RUN pip install flask
EXPOSE 5000 22
ENTRYPOINT ["python", "./"]

Then you need to create a new file .gitlab-ci.yml at the root of the project. This file will describe all the necessary steps (stages) of the assembly of our environment. He will determine all the necessary stages.

There are 3 stages in our pipeline now:

  • Assembly of the container image;
  • Scanning an image for vulnerabilities or policy violations;
  • Moving the image to the destination repository.
  CI_REGISTRY_IMAGE: "sysdiglabs/dummy-vuln-app"
  SCAN_IMAGE_NAME: "sysdiglabs/secure_inline_scan:latest"

  image: docker:latest
  stage: build
    - docker:dind
    - docker build --pull -t "$CI_REGISTRY_IMAGE" .
    - docker run --rm -v /var/run/docker.sock:/var/run/docker.sock "$SCAN_IMAGE_NAME" /bin/inline_scan analyze -s "$SYSDIG_SECURE_ENDPOINT" -k "$SYSDIG_SECURE_TOKEN" "$CI_REGISTRY_IMAGE"
    - docker push "$CI_REGISTRY_IMAGE"
    - master

Build a container image

The image is assembled using docker build --pull -t "$CI_REGISTRY_NAME". It takes instructions from your Docker file and generates a new local image, which will be checked in the next step.

Scanning for Vulnerabilities

The next stage is checking the containers. Here we will check the image for vulnerabilities and check the configuration, storing the results on the Sysdig backend.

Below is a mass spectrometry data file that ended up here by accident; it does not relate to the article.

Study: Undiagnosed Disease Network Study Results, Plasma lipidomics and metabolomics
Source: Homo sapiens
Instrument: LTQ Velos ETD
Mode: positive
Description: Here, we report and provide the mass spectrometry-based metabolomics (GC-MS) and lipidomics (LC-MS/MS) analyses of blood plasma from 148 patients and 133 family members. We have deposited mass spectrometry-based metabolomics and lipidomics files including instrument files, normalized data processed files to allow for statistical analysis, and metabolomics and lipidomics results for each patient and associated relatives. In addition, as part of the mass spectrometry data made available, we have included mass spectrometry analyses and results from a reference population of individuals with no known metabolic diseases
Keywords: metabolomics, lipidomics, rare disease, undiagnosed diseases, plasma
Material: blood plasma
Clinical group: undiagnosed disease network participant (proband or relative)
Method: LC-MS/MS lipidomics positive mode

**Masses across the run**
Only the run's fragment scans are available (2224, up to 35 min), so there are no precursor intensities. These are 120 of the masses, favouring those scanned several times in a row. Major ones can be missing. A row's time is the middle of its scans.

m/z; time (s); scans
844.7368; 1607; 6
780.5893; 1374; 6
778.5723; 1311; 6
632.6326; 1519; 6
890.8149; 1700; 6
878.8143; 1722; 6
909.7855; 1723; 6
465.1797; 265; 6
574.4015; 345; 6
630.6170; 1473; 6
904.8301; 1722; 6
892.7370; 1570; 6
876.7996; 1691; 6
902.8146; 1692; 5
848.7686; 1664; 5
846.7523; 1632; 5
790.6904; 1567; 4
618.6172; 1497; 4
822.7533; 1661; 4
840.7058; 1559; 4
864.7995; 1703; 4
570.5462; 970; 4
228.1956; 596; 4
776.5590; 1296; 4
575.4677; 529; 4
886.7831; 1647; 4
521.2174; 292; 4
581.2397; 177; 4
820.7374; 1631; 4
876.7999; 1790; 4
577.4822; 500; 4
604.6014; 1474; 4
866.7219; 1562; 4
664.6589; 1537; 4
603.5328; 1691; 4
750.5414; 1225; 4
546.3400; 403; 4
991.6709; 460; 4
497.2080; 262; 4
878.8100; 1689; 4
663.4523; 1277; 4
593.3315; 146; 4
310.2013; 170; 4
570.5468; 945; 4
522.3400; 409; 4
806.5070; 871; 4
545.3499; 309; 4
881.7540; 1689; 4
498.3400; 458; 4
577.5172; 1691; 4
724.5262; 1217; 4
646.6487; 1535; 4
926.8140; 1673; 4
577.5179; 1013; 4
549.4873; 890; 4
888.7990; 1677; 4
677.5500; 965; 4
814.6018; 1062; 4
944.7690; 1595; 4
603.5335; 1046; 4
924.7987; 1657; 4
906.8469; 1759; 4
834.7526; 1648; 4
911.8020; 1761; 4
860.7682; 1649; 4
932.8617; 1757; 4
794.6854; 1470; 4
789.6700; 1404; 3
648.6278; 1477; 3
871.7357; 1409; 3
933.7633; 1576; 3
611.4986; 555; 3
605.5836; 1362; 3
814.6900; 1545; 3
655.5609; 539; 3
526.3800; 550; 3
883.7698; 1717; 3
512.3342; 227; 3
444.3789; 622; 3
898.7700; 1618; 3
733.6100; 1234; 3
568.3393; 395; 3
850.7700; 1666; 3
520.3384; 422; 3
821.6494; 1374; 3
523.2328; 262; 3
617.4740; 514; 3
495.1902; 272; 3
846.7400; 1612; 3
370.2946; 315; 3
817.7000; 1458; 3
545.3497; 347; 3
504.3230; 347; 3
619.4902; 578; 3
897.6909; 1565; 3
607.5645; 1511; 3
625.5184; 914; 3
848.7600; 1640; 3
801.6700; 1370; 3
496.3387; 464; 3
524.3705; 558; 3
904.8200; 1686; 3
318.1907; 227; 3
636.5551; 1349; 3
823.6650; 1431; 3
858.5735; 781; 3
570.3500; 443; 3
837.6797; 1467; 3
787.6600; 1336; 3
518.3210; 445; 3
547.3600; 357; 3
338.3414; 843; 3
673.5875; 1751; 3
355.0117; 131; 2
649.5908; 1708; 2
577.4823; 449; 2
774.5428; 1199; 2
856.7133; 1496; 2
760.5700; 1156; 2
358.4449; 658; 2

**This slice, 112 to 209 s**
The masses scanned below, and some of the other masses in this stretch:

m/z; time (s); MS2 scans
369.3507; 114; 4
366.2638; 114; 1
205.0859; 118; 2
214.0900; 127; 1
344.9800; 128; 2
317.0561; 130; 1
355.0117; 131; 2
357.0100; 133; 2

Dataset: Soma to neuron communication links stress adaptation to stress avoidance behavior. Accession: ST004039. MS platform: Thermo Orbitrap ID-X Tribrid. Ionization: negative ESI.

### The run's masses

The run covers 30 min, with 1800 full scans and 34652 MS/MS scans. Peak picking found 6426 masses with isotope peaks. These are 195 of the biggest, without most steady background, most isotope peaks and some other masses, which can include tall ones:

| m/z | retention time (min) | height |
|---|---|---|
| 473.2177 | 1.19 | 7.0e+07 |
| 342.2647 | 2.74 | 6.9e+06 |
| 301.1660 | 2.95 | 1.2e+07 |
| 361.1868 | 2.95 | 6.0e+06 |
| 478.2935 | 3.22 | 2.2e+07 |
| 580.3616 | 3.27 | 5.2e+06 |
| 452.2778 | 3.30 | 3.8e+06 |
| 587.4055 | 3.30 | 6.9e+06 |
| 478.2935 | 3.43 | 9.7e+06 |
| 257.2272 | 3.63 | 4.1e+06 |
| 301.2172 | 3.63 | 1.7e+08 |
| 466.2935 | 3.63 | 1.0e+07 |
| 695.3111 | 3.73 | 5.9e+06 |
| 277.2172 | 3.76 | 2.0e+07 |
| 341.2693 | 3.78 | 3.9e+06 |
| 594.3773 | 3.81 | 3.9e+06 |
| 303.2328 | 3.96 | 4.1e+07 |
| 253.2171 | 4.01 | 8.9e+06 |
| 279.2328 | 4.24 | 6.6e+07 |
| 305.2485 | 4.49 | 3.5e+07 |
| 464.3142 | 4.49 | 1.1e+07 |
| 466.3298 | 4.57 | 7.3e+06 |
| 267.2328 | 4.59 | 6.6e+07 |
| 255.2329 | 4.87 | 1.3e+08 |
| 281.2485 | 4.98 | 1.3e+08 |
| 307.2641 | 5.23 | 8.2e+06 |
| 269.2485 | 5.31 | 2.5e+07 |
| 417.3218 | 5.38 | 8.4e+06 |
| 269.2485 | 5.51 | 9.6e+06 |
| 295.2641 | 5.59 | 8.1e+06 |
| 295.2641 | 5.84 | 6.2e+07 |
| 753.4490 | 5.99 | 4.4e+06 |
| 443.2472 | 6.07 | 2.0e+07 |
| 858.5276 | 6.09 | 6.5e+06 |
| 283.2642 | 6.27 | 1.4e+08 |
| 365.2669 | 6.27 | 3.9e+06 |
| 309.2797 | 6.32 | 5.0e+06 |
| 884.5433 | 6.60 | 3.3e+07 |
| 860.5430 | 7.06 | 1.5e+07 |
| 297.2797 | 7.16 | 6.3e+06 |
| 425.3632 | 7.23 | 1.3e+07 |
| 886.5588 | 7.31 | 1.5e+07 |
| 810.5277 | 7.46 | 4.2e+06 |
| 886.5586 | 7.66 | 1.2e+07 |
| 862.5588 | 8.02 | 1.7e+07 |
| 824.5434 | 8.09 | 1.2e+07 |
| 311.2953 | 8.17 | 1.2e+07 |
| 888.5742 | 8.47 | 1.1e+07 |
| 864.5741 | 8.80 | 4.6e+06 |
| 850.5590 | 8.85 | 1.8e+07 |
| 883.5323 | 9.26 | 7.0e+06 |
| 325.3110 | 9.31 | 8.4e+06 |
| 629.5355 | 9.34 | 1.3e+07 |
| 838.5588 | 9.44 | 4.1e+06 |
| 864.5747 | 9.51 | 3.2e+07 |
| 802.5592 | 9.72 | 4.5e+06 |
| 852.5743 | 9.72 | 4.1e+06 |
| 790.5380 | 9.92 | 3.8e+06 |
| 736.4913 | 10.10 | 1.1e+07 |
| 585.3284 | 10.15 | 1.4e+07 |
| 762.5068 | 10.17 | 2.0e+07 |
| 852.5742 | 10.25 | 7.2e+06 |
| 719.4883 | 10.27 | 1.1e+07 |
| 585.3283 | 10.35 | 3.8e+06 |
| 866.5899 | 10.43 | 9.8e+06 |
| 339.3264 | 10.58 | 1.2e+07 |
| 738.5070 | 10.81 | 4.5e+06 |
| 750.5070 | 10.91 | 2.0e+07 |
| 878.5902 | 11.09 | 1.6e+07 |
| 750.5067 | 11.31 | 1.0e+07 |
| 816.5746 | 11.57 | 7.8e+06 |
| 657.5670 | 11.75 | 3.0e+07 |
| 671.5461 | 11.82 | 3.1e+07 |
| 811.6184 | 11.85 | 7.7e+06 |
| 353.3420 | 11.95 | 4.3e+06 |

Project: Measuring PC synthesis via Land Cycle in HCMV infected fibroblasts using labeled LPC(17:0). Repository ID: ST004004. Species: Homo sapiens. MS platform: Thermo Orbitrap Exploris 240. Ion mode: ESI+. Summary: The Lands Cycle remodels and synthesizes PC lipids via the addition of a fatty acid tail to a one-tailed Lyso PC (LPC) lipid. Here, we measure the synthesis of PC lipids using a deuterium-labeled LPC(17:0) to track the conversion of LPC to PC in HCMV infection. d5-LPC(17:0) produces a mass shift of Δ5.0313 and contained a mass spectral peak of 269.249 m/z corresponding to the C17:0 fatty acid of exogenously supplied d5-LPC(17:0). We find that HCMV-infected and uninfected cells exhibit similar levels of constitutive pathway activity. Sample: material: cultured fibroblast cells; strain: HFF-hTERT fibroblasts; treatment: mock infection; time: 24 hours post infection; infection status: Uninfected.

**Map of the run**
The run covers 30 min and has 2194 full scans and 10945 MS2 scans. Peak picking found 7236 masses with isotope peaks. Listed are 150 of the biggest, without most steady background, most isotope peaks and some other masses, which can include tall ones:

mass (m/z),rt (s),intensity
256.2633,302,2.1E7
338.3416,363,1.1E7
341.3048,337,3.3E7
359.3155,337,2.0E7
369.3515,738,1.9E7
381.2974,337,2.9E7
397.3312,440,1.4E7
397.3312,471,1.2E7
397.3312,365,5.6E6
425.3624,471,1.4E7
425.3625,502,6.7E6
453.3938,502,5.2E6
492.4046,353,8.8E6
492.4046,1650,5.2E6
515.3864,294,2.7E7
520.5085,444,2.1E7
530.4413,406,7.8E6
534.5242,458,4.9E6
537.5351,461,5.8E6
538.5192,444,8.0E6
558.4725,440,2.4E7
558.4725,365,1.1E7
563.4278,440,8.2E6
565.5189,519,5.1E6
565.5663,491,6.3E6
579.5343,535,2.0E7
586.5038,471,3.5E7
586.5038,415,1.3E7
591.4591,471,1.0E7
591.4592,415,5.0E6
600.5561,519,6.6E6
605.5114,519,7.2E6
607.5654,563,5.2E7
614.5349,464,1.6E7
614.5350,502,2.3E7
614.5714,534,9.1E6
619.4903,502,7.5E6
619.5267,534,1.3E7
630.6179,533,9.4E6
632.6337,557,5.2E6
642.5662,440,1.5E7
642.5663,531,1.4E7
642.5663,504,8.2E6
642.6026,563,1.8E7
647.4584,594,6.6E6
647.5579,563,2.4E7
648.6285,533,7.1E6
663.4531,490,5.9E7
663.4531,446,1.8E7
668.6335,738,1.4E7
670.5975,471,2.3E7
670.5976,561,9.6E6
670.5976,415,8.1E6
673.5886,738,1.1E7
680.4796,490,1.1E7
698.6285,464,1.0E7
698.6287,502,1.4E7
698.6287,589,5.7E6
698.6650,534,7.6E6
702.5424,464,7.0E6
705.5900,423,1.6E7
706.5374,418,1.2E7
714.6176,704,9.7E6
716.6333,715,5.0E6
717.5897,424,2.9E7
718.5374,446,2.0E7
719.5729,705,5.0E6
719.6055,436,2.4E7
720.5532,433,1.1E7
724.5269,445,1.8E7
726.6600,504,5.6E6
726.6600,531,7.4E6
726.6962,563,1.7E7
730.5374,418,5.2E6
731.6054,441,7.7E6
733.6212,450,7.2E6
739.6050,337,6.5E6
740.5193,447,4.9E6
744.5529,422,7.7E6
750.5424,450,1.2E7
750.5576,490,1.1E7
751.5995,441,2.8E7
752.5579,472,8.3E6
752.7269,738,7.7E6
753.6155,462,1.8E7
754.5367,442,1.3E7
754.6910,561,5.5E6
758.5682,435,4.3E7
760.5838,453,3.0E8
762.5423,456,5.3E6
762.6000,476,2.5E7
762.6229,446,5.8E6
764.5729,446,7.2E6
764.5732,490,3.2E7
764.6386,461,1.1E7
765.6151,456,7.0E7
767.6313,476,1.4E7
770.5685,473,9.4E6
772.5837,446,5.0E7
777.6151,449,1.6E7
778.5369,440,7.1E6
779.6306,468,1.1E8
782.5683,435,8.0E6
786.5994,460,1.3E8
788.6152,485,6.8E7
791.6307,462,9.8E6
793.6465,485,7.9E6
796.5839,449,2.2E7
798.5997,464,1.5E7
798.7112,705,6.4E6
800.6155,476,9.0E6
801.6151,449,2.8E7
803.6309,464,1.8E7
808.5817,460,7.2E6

One of the advantages of Sysdig local scanning is that you do not lose control over your images, since the image does not need to be moved to another registry or exposed from the outside in order to perform the scan. It happens inside the runner’s, and only results are sent to Sysdig Secure.

docker run --rm -v /var/run/docker.sock:/var/run/docker.sock "$SCAN_IMAGE_NAME" /bin/inline_scan analyze -s "$SYSDIG_SECURE_ENDPOINT" -k "$SYSDIG_SECURE_TOKEN" "$CI_REGISTRY_IMAGE"

At this point, Sysdig Secure will return an error code if the image meets any of the stop conditions specified in your policy (for example, critical vulnerability). Stopping the pipeline will prevent the transfer of vulnerable images to the container registry.

In Sysdig Secure, we can look at additional information and understand why the security check failed to complete:

As you can see in the screenshot, the container leaves open port 22, which is in the list of forbidden ports, and also contains some serious vulnerabilities in the Python library.

Move image to destination repository

After a successful vulnerability check, the pipeline will docker push and the image will be published to the container registry. If you do not provide any credentials or remote storage, Gitlab uses default.


Via Sysdig secure image scanning you can check images in the Gitlab CI / CD pipeline without sending them from the infrastructure to the public or intermediate registry, check the configuration and prevent leakage of vulnerabilities for production.

Find known vulnerabilities and check the configuration for compliance with security recommendations, including Dockerfile instructions, white and black lists of packages or third-party libraries installed in the base image, such as JAR / WAR files in Java or language package managers such as npm for Javascript, pip for Python and gem for Ruby.

In the event of a failure, you can quickly report this to the container author to quickly solve the problem and create a secure-by-default container security policy. To try Sysdig Secure, you can request demo version today!

That’s all. Learn more about the course can be here.